President Barack Obama visited Friday the activists fasting on the National Mall to protest House inaction on immigration reform legislation.

On the day after Thanksgiving, Obama and First Lady Michelle Obama stopped by the tent where 10 activists have shunned all food except water for the past 18 days. The demonstration is called the "Fast for Families" and includes Eliseo Medina, a top labor organizer with the Service Employees International Union (SEIU).

Obama told the activists that he appreciated their efforts.

"We are very proud of you," Obama told the activists on behalf of his administration.

“I remain optimistic that we’re going to get this done. It’s more of a question of when not if. But I’d rather get it done sooner rather than later because each day, obviously, it’s not done makes it more difficult because we still have a system that’s not working for too many people.”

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The president also reiterated his view that there is still time this year for the House to pass legislation. “Nothing is more powerful than an idea whose time has come,” he said.

House Speaker John Boehner has refused to schedule votes on a comprehensive immigration measure the Senate passed this summer.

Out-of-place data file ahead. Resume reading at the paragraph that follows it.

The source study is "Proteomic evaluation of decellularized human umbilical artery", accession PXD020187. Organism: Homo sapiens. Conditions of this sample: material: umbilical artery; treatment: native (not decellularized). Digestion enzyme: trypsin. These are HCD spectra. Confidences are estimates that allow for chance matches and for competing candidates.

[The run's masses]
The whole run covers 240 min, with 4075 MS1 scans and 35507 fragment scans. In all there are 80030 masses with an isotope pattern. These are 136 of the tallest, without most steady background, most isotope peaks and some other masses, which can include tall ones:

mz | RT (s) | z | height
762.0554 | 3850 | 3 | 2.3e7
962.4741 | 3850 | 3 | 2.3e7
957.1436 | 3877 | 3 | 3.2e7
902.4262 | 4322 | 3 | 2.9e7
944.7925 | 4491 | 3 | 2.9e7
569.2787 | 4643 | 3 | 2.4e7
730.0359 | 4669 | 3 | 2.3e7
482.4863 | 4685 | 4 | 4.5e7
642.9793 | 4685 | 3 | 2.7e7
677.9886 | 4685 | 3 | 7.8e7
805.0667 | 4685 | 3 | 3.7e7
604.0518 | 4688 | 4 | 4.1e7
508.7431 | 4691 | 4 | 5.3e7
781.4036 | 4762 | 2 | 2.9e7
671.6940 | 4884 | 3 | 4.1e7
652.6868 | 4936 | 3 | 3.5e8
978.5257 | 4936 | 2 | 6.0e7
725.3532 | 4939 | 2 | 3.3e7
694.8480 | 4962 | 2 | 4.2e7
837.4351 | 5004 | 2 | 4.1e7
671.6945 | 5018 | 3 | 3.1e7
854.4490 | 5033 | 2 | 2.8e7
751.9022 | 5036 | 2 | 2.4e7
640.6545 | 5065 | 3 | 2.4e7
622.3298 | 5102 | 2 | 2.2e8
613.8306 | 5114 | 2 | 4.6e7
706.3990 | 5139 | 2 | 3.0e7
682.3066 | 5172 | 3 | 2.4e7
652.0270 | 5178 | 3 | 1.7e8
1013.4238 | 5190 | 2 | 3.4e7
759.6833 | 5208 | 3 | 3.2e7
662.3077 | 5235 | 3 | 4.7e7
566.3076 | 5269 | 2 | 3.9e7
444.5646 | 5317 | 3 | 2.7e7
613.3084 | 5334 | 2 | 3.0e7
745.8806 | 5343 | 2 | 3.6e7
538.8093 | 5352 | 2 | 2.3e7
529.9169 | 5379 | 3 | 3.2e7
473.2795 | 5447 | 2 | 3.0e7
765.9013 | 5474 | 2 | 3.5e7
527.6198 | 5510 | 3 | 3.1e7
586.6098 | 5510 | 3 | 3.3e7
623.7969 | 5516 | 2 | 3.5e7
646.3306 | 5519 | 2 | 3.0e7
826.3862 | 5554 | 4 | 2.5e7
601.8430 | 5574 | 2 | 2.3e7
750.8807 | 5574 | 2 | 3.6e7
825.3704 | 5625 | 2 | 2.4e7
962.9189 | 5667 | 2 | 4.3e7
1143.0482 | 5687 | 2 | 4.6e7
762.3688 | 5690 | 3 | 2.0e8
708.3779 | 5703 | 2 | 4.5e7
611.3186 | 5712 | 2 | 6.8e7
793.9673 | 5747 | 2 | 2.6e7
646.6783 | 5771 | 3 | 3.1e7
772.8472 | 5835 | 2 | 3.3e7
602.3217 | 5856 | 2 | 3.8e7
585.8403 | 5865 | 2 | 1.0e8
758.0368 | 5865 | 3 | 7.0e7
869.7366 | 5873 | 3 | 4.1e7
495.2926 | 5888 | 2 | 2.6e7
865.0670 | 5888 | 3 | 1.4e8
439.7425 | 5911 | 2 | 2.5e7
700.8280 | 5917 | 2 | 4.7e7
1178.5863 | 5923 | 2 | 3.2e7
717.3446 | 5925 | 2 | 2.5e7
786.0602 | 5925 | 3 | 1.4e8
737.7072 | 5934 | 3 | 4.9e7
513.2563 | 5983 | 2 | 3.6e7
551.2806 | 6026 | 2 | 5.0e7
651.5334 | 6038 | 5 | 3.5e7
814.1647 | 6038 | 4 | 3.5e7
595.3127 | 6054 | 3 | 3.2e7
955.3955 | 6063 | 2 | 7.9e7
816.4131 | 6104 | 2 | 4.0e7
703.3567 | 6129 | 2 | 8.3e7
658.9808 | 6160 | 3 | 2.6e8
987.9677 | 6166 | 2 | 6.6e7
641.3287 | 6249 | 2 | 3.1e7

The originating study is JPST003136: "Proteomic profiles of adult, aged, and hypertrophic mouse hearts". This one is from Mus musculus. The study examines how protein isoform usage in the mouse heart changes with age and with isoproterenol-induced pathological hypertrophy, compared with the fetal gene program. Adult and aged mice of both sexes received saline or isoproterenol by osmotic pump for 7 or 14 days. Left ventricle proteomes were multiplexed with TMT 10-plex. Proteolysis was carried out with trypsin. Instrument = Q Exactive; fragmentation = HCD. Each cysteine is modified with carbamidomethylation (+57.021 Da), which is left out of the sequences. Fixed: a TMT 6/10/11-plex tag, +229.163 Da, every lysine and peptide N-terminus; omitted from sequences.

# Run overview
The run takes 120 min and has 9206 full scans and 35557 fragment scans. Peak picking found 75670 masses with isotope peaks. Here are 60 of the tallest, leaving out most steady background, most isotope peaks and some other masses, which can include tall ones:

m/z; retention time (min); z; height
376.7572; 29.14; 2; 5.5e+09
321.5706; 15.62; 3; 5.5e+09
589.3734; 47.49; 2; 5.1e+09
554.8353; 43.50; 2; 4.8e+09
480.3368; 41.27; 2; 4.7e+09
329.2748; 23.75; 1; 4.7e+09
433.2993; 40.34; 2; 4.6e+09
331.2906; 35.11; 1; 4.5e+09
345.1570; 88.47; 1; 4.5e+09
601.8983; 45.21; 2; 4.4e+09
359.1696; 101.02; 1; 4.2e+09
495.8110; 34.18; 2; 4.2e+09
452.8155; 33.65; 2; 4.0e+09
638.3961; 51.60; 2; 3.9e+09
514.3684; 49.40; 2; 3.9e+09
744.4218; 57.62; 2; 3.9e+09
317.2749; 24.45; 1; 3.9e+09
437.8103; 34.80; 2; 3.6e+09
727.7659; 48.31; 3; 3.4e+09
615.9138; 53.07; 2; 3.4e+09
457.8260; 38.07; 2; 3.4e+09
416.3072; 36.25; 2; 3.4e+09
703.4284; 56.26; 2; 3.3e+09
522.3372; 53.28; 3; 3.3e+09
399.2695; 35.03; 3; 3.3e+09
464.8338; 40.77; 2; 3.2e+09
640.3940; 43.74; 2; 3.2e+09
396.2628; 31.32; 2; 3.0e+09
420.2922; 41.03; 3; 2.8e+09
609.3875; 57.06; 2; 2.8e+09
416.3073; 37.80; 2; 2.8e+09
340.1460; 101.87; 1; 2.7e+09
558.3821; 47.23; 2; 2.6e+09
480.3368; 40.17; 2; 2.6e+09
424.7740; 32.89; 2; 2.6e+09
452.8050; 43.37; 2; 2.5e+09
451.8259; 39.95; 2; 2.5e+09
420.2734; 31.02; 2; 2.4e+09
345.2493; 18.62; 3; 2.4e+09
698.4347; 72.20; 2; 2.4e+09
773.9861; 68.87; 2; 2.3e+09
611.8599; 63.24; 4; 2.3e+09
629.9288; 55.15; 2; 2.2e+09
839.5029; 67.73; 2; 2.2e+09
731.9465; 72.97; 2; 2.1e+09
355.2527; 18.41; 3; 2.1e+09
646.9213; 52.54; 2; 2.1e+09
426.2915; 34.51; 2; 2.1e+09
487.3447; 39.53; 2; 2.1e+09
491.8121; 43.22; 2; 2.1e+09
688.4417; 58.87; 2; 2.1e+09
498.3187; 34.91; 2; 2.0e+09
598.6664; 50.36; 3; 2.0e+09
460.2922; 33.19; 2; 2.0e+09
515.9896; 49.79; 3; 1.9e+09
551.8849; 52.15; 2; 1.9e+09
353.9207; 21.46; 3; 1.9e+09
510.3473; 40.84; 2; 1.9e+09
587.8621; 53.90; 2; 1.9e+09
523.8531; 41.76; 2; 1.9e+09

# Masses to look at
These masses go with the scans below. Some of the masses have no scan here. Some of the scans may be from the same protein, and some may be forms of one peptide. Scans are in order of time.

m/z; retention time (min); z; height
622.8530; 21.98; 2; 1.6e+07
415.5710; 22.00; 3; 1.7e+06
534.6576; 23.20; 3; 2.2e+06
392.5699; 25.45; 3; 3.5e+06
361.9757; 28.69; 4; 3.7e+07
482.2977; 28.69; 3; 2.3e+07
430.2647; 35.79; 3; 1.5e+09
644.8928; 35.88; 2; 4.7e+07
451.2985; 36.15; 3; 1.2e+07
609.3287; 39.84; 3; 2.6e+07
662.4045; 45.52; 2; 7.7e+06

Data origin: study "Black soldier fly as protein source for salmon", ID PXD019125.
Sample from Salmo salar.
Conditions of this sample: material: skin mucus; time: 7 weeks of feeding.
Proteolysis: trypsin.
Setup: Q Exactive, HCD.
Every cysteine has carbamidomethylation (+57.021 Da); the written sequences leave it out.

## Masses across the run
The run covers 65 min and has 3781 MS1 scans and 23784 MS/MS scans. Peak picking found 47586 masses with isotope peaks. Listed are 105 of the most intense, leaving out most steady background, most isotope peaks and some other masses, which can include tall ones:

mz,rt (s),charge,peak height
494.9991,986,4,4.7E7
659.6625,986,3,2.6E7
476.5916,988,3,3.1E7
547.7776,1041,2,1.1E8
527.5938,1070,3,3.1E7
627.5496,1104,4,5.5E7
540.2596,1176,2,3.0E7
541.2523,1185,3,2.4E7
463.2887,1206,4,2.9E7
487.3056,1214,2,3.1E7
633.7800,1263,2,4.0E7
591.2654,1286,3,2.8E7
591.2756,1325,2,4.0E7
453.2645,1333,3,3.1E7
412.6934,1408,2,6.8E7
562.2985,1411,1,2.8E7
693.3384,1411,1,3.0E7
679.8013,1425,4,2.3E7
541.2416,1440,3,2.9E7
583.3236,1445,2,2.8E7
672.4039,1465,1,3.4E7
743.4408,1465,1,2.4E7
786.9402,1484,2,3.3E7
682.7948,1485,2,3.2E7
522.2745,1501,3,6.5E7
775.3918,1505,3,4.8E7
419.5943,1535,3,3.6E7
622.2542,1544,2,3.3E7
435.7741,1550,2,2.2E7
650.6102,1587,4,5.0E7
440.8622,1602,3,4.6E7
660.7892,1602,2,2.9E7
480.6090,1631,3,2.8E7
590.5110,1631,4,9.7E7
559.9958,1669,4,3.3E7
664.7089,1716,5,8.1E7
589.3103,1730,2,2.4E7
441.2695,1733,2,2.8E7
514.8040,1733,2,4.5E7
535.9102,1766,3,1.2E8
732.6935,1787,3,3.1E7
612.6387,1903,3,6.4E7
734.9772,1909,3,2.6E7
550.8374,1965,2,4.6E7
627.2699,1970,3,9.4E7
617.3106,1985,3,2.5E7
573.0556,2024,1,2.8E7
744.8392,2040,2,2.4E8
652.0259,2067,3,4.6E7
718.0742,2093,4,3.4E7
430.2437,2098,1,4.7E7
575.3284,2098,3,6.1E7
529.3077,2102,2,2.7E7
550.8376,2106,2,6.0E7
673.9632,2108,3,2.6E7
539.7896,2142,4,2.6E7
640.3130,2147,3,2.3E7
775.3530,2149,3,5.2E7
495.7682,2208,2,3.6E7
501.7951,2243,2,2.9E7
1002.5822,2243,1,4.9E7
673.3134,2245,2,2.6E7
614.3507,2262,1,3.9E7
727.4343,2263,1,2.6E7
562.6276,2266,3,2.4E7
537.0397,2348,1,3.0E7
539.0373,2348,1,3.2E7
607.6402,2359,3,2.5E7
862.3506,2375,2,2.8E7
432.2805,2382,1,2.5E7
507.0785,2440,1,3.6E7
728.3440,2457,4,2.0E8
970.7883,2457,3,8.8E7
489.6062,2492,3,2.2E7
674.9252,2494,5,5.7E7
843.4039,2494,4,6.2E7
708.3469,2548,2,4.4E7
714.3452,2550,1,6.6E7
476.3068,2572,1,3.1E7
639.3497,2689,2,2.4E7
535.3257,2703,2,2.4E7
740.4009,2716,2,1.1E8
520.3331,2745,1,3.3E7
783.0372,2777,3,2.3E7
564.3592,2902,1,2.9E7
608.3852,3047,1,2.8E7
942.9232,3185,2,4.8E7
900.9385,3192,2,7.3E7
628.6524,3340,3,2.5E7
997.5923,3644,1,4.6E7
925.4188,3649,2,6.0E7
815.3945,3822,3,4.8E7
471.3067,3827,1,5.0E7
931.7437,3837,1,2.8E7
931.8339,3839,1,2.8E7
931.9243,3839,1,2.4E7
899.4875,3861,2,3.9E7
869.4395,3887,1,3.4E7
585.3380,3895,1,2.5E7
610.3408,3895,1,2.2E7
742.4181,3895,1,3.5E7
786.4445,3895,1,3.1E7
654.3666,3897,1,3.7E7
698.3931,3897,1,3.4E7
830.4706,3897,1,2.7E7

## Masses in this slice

Organizers issued a call for citizens all across the United States to ask Boehner to back down and unblock the road to immigration reform that would regularize the status of some 11 million people in this country. Though many of the activists have set out to fast for 40 days, according to "FAST ACTION For Immigration Reform," some are committing to just a few days or even hours.

Boehner has opted for a piecemeal approach. But that process has moved too slowly to satisfy immigration advocates.

“What moves us is the hunger for justice,” said Eliseo Medina, secretary-treasurer of the Service Employees International Union, who has lost 20 pounds (9.1 kg) so far during the protest.

“Any sacrifice is small and is not comparable to that of the immigrants who lose their lives in the desert seeking a better future or whose families suffer deportation,”

The Senate passed a bipartisan immigration reform bill in June that would tighten enforcement and provide a path to legal status for undocumented immigrants.

But efforts to draft legislation have stalled in the House, where conservative Republicans have vowed not to pass any measure that gives undocumented immigrants a chance to legalize. They consider a path to legal status for undocumented immigrants "amnesty," essentially rewarding lawbreakers.

Vice President Joe Biden visited the activists last week and prayed with them. Other members of the Obama administration who have visited the activists in the past few weeks, according to a White House Statement, include Secretary of Agriculture Tom Vilsack, Secretary of Labor Tom Perez, Chief of Staff Denis McDonough, Director of the Domestic Policy Council Cecilia Muñoz and Senior Advisor Valerie Jarrett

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